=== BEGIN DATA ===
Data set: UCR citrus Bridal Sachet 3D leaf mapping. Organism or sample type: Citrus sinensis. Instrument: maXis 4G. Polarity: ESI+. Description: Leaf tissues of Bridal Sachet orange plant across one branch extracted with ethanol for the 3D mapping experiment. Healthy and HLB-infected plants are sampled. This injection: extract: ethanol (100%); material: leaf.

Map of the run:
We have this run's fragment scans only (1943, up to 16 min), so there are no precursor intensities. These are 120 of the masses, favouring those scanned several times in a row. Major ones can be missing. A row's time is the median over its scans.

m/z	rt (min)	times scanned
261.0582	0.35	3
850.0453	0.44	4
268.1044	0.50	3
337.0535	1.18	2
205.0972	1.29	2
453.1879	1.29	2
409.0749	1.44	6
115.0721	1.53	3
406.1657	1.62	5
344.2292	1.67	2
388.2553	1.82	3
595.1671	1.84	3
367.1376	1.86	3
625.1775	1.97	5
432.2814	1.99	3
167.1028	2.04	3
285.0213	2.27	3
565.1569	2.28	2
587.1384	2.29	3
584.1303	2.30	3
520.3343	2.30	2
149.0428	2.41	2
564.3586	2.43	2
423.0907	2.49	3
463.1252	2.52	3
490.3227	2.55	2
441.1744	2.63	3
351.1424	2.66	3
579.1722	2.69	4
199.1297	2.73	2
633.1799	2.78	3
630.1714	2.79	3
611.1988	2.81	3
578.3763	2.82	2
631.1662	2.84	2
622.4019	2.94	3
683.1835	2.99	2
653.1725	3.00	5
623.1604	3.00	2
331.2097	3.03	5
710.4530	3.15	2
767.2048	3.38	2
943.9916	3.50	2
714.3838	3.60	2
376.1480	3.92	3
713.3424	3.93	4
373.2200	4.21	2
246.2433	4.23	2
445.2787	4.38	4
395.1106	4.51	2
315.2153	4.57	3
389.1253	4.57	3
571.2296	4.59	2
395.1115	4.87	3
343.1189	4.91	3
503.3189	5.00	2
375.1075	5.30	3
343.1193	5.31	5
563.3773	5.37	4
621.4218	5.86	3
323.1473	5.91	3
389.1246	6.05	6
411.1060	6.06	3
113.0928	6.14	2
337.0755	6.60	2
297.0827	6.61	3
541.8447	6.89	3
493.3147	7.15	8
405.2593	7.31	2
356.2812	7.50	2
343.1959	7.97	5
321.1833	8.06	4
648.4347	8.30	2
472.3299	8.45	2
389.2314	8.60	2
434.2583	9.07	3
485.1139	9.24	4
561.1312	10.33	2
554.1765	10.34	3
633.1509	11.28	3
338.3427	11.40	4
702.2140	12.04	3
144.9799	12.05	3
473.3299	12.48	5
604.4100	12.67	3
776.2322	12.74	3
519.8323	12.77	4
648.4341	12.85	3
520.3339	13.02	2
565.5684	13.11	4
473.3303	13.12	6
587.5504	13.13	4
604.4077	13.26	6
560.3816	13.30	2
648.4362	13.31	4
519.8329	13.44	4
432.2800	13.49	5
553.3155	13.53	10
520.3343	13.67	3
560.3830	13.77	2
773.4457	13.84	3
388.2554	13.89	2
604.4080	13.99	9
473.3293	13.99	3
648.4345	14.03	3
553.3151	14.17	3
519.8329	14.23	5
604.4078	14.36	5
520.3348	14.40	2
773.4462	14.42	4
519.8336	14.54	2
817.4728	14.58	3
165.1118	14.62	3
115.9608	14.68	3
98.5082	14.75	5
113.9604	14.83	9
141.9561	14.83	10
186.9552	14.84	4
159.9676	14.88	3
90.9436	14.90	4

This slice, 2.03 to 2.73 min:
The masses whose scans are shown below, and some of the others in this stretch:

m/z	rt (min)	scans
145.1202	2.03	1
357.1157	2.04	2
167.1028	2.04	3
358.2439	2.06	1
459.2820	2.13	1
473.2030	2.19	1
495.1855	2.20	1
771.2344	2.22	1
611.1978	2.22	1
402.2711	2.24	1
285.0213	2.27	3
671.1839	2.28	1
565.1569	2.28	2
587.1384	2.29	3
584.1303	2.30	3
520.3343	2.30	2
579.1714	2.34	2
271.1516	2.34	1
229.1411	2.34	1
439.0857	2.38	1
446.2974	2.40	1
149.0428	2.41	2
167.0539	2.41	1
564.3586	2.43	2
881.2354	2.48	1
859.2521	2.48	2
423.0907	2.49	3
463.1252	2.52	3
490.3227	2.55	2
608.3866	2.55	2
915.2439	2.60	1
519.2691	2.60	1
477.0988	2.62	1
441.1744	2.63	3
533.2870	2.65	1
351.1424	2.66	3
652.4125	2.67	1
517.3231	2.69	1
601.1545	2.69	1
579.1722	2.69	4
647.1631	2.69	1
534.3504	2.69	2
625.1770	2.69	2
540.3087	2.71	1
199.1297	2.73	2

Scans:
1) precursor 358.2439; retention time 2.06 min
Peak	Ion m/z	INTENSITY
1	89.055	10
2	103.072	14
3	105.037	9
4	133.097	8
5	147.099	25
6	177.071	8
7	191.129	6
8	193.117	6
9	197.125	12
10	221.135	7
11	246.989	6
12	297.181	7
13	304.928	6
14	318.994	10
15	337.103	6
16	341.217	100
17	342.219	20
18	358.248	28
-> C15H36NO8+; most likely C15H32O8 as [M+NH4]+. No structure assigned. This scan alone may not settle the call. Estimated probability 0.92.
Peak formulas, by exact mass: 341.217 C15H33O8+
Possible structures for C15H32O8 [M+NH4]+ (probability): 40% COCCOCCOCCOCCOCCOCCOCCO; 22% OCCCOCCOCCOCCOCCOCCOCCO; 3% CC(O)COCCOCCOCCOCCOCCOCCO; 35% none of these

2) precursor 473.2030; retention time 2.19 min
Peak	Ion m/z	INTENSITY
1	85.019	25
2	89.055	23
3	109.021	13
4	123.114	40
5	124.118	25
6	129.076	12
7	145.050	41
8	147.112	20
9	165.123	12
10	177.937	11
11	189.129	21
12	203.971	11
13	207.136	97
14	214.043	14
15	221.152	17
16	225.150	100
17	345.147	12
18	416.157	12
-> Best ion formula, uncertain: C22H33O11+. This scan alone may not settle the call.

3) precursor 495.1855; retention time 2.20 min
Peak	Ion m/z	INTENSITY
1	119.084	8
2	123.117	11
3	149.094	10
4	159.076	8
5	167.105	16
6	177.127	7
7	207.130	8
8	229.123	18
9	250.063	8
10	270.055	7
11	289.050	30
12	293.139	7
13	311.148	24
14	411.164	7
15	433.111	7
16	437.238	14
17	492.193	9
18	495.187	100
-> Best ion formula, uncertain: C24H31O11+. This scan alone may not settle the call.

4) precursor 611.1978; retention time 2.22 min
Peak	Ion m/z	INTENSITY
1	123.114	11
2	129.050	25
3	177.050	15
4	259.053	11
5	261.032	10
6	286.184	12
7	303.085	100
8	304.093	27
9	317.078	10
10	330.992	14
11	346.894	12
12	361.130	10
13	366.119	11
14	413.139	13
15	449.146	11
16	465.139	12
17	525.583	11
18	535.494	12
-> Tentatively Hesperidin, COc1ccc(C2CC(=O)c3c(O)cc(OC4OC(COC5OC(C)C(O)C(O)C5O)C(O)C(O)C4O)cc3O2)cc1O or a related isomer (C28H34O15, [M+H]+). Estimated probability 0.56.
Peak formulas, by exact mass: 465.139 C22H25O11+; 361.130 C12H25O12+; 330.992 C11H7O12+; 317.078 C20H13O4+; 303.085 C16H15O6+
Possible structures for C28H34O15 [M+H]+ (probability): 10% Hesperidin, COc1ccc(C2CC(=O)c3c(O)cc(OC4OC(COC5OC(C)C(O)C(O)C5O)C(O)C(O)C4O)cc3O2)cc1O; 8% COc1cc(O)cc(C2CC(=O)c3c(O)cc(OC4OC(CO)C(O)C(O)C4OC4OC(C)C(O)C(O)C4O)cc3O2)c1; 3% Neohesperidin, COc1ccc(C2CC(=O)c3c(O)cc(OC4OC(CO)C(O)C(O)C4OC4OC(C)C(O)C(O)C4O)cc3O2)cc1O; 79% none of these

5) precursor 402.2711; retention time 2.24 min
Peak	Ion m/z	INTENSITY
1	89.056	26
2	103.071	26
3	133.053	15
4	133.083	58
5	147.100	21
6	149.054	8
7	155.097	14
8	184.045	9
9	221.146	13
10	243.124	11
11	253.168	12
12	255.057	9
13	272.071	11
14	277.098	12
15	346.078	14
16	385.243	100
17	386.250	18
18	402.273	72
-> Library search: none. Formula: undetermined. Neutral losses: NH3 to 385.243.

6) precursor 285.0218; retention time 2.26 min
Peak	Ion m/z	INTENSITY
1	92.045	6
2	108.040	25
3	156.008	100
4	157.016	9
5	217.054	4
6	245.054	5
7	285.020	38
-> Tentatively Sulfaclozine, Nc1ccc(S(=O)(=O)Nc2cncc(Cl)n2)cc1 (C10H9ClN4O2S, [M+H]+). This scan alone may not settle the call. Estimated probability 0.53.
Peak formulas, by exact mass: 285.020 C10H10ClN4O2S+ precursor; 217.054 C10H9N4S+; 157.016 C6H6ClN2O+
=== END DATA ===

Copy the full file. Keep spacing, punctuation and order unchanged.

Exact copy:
Data set: UCR citrus Bridal Sachet 3D leaf mapping. Organism or sample type: Citrus sinensis. Instrument: maXis 4G. Polarity: ESI+. Description: Leaf tissues of Bridal Sachet orange plant across one branch extracted with ethanol for the 3D mapping experiment. Healthy and HLB-infected plants are sampled. This injection: extract: ethanol (100%); material: leaf.

Map of the run:
We have this run's fragment scans only (1943, up to 16 min), so there are no precursor intensities. These are 120 of the masses, favouring those scanned several times in a row. Major ones can be missing. A row's time is the median over its scans.

m/z	rt (min)	times scanned
261.0582	0.35	3
850.0453	0.44	4
268.1044	0.50	3
337.0535	1.18	2
205.0972	1.29	2
453.1879	1.29	2
409.0749	1.44	6
115.0721	1.53	3
406.1657	1.62	5
344.2292	1.67	2
388.2553	1.82	3
595.1671	1.84	3
367.1376	1.86	3
625.1775	1.97	5
432.2814	1.99	3
167.1028	2.04	3
285.0213	2.27	3
565.1569	2.28	2
587.1384	2.29	3
584.1303	2.30	3
520.3343	2.30	2
149.0428	2.41	2
564.3586	2.43	2
423.0907	2.49	3
463.1252	2.52	3
490.3227	2.55	2
441.1744	2.63	3
351.1424	2.66	3
579.1722	2.69	4
199.1297	2.73	2
633.1799	2.78	3
630.1714	2.79	3
611.1988	2.81	3
578.3763	2.82	2
631.1662	2.84	2
622.4019	2.94	3
683.1835	2.99	2
653.1725	3.00	5
623.1604	3.00	2
331.2097	3.03	5
710.4530	3.15	2
767.2048	3.38	2
943.9916	3.50	2
714.3838	3.60	2
376.1480	3.92	3
713.3424	3.93	4
373.2200	4.21	2
246.2433	4.23	2
445.2787	4.38	4
395.1106	4.51	2
315.2153	4.57	3
389.1253	4.57	3
571.2296	4.59	2
395.1115	4.87	3
343.1189	4.91	3
503.3189	5.00	2
375.1075	5.30	3
343.1193	5.31	5
563.3773	5.37	4
621.4218	5.86	3
323.1473	5.91	3
389.1246	6.05	6
411.1060	6.06	3
113.0928	6.14	2
337.0755	6.60	2
297.0827	6.61	3
541.8447	6.89	3
493.3147	7.15	8
405.2593	7.31	2
356.2812	7.50	2
343.1959	7.97	5
321.1833	8.06	4
648.4347	8.30	2
472.3299	8.45	2
389.2314	8.60	2
434.2583	9.07	3
485.1139	9.24	4
561.1312	10.33	2
554.1765	10.34	3
633.1509	11.28	3
338.3427	11.40	4
702.2140	12.04	3
144.9799	12.05	3
473.3299	12.48	5
604.4100	12.67	3
776.2322	12.74	3
519.8323	12.77	4
648.4341	12.85	3
520.3339	13.02	2
565.5684	13.11	4
473.3303	13.12	6
587.5504	13.13	4
604.4077	13.26	6
560.3816	13.30	2
648.4362	13.31	4
519.8329	13.44	4
432.2800	13.49	5
553.3155	13.53	10
520.3343	13.67	3
560.3830	13.77	2
773.4457	13.84	3
388.2554	13.89	2
604.4080	13.99	9
473.3293	13.99	3
648.4345	14.03	3
553.3151	14.17	3
519.8329	14.23	5
604.4078	14.36	5
520.3348	14.40	2
773.4462	14.42	4
519.8336	14.54	2
817.4728	14.58	3
165.1118	14.62	3
115.9608	14.68	3
98.5082	14.75	5
113.9604	14.83	9
141.9561	14.83	10
186.9552	14.84	4
159.9676	14.88	3
90.9436	14.90	4

This slice, 2.03 to 2.73 min:
The masses whose scans are shown below, and some of the others in this stretch:

m/z	rt (min)	scans
145.1202	2.03	1
357.1157	2.04	2
167.1028	2.04	3
358.2439	2.06	1
459.2820	2.13	1
473.2030	2.19	1
495.1855	2.20	1
771.2344	2.22	1
611.1978	2.22	1
402.2711	2.24	1
285.0213	2.27	3
671.1839	2.28	1
565.1569	2.28	2
587.1384	2.29	3
584.1303	2.30	3
520.3343	2.30	2
579.1714	2.34	2
271.1516	2.34	1
229.1411	2.34	1
439.0857	2.38	1
446.2974	2.40	1
149.0428	2.41	2
167.0539	2.41	1
564.3586	2.43	2
881.2354	2.48	1
859.2521	2.48	2
423.0907	2.49	3
463.1252	2.52	3
490.3227	2.55	2
608.3866	2.55	2
915.2439	2.60	1
519.2691	2.60	1
477.0988	2.62	1
441.1744	2.63	3
533.2870	2.65	1
351.1424	2.66	3
652.4125	2.67	1
517.3231	2.69	1
601.1545	2.69	1
579.1722	2.69	4
647.1631	2.69	1
534.3504	2.69	2
625.1770	2.69	2
540.3087	2.71	1
199.1297	2.73	2

Scans:
1) precursor 358.2439; retention time 2.06 min
Peak	Ion m/z	INTENSITY
1	89.055	10
2	103.072	14
3	105.037	9
4	133.097	8
5	147.099	25
6	177.071	8
7	191.129	6
8	193.117	6
9	197.125	12
10	221.135	7
11	246.989	6
12	297.181	7
13	304.928	6
14	318.994	10
15	337.103	6
16	341.217	100
17	342.219	20
18	358.248	28
-> C15H36NO8+; most likely C15H32O8 as [M+NH4]+. No structure assigned. This scan alone may not settle the call. Estimated probability 0.92.
Peak formulas, by exact mass: 341.217 C15H33O8+
Possible structures for C15H32O8 [M+NH4]+ (probability): 40% COCCOCCOCCOCCOCCOCCOCCO; 22% OCCCOCCOCCOCCOCCOCCOCCO; 3% CC(O)COCCOCCOCCOCCOCCOCCO; 35% none of these

2) precursor 473.2030; retention time 2.19 min
Peak	Ion m/z	INTENSITY
1	85.019	25
2	89.055	23
3	109.021	13
4	123.114	40
5	124.118	25
6	129.076	12
7	145.050	41
8	147.112	20
9	165.123	12
10	177.937	11
11	189.129	21
12	203.971	11
13	207.136	97
14	214.043	14
15	221.152	17
16	225.150	100
17	345.147	12
18	416.157	12
-> Best ion formula, uncertain: C22H33O11+. This scan alone may not settle the call.

3) precursor 495.1855; retention time 2.20 min
Peak	Ion m/z	INTENSITY
1	119.084	8
2	123.117	11
3	149.094	10
4	159.076	8
5	167.105	16
6	177.127	7
7	207.130	8
8	229.123	18
9	250.063	8
10	270.055	7
11	289.050	30
12	293.139	7
13	311.148	24
14	411.164	7
15	433.111	7
16	437.238	14
17	492.193	9
18	495.187	100
-> Best ion formula, uncertain: C24H31O11+. This scan alone may not settle the call.

4) precursor 611.1978; retention time 2.22 min
Peak	Ion m/z	INTENSITY
1	123.114	11
2	129.050	25
3	177.050	15
4	259.053	11
5	261.032	10
6	286.184	12
7	303.085	100
8	304.093	27
9	317.078	10
10	330.992	14
11	346.894	12
12	361.130	10
13	366.119	11
14	413.139	13
15	449.146	11
16	465.139	12
17	525.583	11
18	535.494	12
-> Tentatively Hesperidin, COc1ccc(C2CC(=O)c3c(O)cc(OC4OC(COC5OC(C)C(O)C(O)C5O)C(O)C(O)C4O)cc3O2)cc1O or a related isomer (C28H34O15, [M+H]+). Estimated probability 0.56.
Peak formulas, by exact mass: 465.139 C22H25O11+; 361.130 C12H25O12+; 330.992 C11H7O12+; 317.078 C20H13O4+; 303.085 C16H15O6+
Possible structures for C28H34O15 [M+H]+ (probability): 10% Hesperidin, COc1ccc(C2CC(=O)c3c(O)cc(OC4OC(COC5OC(C)C(O)C(O)C5O)C(O)C(O)C4O)cc3O2)cc1O; 8% COc1cc(O)cc(C2CC(=O)c3c(O)cc(OC4OC(CO)C(O)C(O)C4OC4OC(C)C(O)C(O)C4O)cc3O2)c1; 3% Neohesperidin, COc1ccc(C2CC(=O)c3c(O)cc(OC4OC(CO)C(O)C(O)C4OC4OC(C)C(O)C(O)C4O)cc3O2)cc1O; 79% none of these

5) precursor 402.2711; retention time 2.24 min
Peak	Ion m/z	INTENSITY
1	89.056	26
2	103.071	26
3	133.053	15
4	133.083	58
5	147.100	21
6	149.054	8
7	155.097	14
8	184.045	9
9	221.146	13
10	243.124	11
11	253.168	12
12	255.057	9
13	272.071	11
14	277.098	12
15	346.078	14
16	385.243	100
17	386.250	18
18	402.273	72
-> Library search: none. Formula: undetermined. Neutral losses: NH3 to 385.243.

6) precursor 285.0218; retention time 2.26 min
Peak	Ion m/z	INTENSITY
1	92.045	6
2	108.040	25
3	156.008	100
4	157.016	9
5	217.054	4
6	245.054	5
7	285.020	38
-> Tentatively Sulfaclozine, Nc1ccc(S(=O)(=O)Nc2cncc(Cl)n2)cc1 (C10H9ClN4O2S, [M+H]+). This scan alone may not settle the call. Estimated probability 0.53.
Peak formulas, by exact mass: 285.020 C10H10ClN4O2S+ precursor; 217.054 C10H9N4S+; 157.016 C6H6ClN2O+